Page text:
Classical Plant Breeding or Conventional Plant Breeding
One major technique of plant breeding is selection, the method of selectively propagating plants with desirable characteristics and eliminating or "culling" those with less desirable characteristics.
Conventional breeding relies largely on homologous recombination between chromosomes to get genetic diversity. The classical plant breeder can also make use of various types of in vitro techniques such as protoplast fusion, embryo rescue, or mutagenesis to get diversity and produce hybrid plants that might not exist in nature.
Traits that breeders have tried to include into crop plants include:
Improved quality, like increased nutrition, improved flavor, or greater beauty
Increased yield of the crop
Increased tolerance of environmental pressures (salinity, heat, drought)
Resistance to viruses, fungi, and bacteria
Increased tolerance to insect pests
Increased tolerance of herbicides
Longer storage period for the harvested crop
Another technique is the deliberate interbreeding or of closely or distantly related individuals to supply new crop varieties or lines with desirable properties. Cross breeding plants are used to introduce traits or genes from one variety or line into a replacement genetic background.
Issues and Concerns
Modern plant breeding, whether classical or through gene-splicing, comes with problems with concern, particularly with reference to food crops. The question of whether breeding can have a negative effect on nutritional value is central during this respect. A study published within the Journal of the American College of Nutrition in 2004, entitled Changes in USDA Food Composition Data for 43 Garden Crops, 1950 to 1999, compared nutritional analysis of vegetables wiped out 1950 and in 1999, and located substantial decreases in six of 13 nutrients measured, including 6% of protein and 38% of riboflavin. Reductions in calcium, phosphorus, iron, and vitamin C were also found.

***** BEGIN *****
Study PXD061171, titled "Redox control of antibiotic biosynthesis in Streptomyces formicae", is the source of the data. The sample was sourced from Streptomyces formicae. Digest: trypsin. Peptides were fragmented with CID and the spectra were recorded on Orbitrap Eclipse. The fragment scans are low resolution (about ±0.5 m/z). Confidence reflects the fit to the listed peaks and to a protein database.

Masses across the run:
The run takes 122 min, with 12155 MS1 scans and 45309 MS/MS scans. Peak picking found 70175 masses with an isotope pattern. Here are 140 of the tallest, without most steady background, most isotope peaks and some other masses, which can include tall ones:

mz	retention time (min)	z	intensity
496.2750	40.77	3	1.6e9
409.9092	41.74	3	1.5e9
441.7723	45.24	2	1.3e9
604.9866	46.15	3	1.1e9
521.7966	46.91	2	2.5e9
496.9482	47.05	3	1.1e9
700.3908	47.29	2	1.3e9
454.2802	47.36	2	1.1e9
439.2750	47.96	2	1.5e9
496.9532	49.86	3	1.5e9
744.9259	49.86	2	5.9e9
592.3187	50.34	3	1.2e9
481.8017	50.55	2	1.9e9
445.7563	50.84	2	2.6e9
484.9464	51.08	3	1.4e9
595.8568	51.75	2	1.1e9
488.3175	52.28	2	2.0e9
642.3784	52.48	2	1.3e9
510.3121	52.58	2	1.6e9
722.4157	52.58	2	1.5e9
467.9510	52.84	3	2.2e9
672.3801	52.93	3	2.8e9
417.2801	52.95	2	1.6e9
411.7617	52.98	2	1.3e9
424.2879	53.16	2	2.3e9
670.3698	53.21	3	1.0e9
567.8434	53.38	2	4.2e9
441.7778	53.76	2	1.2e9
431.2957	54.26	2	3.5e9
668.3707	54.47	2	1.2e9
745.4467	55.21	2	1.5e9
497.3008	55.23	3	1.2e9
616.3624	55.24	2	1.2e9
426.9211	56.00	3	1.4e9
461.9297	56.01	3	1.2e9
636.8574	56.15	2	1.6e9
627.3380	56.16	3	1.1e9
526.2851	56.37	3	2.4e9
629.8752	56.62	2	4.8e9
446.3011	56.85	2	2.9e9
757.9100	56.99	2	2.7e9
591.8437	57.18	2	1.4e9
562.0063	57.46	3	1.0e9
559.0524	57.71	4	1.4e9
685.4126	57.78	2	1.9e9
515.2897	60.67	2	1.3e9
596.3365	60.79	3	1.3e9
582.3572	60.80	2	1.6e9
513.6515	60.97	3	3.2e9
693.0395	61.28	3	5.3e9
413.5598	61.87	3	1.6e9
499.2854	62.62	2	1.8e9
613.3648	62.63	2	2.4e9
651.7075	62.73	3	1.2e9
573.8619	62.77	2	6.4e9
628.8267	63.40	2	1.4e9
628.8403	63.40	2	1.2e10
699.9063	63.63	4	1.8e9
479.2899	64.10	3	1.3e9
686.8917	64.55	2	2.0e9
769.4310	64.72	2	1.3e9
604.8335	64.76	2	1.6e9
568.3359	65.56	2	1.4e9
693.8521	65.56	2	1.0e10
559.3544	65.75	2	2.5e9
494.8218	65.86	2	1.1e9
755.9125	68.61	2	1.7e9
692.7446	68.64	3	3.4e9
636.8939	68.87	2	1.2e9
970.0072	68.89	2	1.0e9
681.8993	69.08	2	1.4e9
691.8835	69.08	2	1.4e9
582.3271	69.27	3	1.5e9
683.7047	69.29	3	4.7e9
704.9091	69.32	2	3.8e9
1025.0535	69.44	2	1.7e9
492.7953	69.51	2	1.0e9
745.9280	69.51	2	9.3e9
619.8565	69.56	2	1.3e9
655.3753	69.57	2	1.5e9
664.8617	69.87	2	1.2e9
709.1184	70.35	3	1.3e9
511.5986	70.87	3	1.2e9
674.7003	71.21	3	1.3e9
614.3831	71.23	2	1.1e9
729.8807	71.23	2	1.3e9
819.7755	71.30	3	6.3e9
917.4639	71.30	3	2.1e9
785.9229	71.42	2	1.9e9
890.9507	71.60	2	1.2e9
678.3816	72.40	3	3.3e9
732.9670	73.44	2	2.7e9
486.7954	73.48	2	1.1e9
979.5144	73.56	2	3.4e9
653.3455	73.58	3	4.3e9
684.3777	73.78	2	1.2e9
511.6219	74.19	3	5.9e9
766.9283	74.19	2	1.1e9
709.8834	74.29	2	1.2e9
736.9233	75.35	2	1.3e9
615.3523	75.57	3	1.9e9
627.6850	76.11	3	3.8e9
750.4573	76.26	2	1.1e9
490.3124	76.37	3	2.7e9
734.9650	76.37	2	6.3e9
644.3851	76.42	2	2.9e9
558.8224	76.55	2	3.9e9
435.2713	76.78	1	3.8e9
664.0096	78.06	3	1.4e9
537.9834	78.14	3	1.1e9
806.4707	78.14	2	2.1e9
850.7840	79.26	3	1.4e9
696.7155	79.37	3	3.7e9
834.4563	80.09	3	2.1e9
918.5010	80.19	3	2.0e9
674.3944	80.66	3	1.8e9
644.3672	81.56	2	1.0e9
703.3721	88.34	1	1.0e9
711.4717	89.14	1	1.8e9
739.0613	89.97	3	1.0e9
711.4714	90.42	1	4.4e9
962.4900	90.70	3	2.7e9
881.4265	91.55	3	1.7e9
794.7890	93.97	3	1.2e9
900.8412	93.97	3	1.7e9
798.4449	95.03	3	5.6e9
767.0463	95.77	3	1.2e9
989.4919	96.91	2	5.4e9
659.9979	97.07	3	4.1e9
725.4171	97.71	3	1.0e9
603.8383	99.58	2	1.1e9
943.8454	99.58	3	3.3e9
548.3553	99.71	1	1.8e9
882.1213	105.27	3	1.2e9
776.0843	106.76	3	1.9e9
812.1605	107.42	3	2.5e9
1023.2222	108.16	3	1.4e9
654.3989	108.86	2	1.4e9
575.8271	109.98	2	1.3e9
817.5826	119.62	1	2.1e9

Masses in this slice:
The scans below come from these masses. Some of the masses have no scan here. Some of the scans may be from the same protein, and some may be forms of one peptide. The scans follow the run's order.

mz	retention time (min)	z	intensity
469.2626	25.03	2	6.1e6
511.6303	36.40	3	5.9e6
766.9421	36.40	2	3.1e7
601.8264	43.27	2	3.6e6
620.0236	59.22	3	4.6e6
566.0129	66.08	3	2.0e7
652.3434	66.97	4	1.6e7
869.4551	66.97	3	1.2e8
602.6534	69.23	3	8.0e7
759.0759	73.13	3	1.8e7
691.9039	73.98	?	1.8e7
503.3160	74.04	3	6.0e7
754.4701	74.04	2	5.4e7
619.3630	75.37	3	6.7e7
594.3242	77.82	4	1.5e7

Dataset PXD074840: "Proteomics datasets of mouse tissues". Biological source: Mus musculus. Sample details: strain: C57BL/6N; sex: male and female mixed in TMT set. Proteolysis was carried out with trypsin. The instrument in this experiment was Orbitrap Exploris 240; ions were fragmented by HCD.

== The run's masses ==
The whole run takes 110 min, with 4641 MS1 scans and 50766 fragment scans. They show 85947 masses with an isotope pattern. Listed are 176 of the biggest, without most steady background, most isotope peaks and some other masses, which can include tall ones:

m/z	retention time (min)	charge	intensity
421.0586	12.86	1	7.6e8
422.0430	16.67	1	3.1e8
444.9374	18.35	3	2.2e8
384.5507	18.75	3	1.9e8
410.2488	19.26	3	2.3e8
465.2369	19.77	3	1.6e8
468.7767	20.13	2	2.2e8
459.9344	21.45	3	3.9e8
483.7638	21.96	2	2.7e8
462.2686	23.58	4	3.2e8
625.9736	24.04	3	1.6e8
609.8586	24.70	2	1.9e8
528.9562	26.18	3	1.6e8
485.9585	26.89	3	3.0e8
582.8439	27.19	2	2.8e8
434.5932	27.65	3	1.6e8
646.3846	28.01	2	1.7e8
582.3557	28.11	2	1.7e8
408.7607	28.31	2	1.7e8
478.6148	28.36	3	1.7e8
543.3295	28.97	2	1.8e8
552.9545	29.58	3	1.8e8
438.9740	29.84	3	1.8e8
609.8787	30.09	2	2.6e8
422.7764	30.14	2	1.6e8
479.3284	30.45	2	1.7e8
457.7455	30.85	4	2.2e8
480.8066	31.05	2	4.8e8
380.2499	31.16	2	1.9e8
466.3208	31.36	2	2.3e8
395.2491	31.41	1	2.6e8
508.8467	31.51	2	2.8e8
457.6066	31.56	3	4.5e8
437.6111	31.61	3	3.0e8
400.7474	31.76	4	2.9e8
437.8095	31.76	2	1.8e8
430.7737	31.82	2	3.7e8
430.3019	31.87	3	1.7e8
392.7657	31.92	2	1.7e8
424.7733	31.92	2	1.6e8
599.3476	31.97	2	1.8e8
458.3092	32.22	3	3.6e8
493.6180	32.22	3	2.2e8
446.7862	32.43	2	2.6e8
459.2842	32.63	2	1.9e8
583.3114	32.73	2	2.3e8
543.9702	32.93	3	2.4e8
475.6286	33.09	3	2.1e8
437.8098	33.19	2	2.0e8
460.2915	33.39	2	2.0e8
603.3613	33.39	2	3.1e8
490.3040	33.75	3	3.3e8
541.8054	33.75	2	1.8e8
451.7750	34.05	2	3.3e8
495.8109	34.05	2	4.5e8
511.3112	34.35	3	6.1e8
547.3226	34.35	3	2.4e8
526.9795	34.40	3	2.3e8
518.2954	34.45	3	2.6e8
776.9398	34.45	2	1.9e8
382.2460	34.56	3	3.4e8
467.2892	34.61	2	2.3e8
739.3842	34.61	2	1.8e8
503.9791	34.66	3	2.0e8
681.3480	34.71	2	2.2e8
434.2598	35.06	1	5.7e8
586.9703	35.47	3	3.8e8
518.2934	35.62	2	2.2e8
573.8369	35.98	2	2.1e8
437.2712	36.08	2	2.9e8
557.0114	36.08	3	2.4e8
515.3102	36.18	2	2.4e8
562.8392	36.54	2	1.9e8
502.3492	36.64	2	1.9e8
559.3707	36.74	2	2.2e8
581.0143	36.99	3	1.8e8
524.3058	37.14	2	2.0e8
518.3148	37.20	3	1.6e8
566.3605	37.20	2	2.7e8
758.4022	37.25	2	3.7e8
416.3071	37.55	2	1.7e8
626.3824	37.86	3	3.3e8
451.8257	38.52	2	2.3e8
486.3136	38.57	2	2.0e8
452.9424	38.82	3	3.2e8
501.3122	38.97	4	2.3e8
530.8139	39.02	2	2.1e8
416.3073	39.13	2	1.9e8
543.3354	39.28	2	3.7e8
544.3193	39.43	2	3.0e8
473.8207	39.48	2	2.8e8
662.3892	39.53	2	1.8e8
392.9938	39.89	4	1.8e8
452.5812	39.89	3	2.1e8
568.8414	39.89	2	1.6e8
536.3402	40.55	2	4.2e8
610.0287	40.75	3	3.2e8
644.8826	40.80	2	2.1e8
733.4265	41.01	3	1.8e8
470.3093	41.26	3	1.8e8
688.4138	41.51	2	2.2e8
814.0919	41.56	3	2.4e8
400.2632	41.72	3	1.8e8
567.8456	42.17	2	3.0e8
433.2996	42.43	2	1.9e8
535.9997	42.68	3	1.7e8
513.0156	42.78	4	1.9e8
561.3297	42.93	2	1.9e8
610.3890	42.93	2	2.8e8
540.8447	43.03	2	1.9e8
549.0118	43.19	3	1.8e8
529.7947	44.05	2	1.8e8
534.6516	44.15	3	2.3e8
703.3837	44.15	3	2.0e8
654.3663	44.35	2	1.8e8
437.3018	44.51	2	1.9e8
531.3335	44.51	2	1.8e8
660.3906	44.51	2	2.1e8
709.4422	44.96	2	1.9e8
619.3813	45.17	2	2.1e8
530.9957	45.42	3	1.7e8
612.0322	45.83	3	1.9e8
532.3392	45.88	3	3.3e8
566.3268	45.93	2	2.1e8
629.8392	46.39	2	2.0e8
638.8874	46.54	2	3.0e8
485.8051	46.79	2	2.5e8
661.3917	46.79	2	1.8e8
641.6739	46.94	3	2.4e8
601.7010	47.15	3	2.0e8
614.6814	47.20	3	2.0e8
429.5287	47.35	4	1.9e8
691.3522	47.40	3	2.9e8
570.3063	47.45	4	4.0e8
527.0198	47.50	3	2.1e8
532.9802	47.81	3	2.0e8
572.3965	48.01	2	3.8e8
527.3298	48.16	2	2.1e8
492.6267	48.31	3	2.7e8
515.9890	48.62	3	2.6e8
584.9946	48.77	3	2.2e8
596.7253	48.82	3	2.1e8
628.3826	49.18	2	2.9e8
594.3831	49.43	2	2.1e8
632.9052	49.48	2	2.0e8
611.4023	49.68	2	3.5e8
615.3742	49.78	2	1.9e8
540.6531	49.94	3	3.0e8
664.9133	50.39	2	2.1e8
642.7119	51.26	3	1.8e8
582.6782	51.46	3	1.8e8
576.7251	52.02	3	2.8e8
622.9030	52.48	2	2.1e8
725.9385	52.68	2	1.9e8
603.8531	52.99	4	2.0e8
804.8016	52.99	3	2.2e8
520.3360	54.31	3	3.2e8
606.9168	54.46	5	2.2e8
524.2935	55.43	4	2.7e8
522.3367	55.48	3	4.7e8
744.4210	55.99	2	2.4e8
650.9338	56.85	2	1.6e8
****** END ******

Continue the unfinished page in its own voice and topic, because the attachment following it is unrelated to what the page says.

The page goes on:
Role of Plant Breeding in Organic Agriculture
Critics of organic agriculture claim it's too low-yielding to be a viable alternative to standard agriculture. However, part of that poor performance may be the result of growing poorly adapted varieties. Breeding varieties specifically adapted to the unique conditions of organic agriculture is critical for this sector to understand its full potential.
This requires selection for traits such as:
Water use efficiency
Nutrient use efficiency (particularly nitrogen and phosphorus)
Tolerance of mechanical weed control
Pest or disease resistance
Abiotic stress tolerance (i.e. drought, salinity, etc...)
Plant breeding helps to enhance biodiversity. It has given the greatest benefit, by the usage of its products. Compared to any other techniques plant breeding is found to be simple where the process and the crop improvement ideas are simple.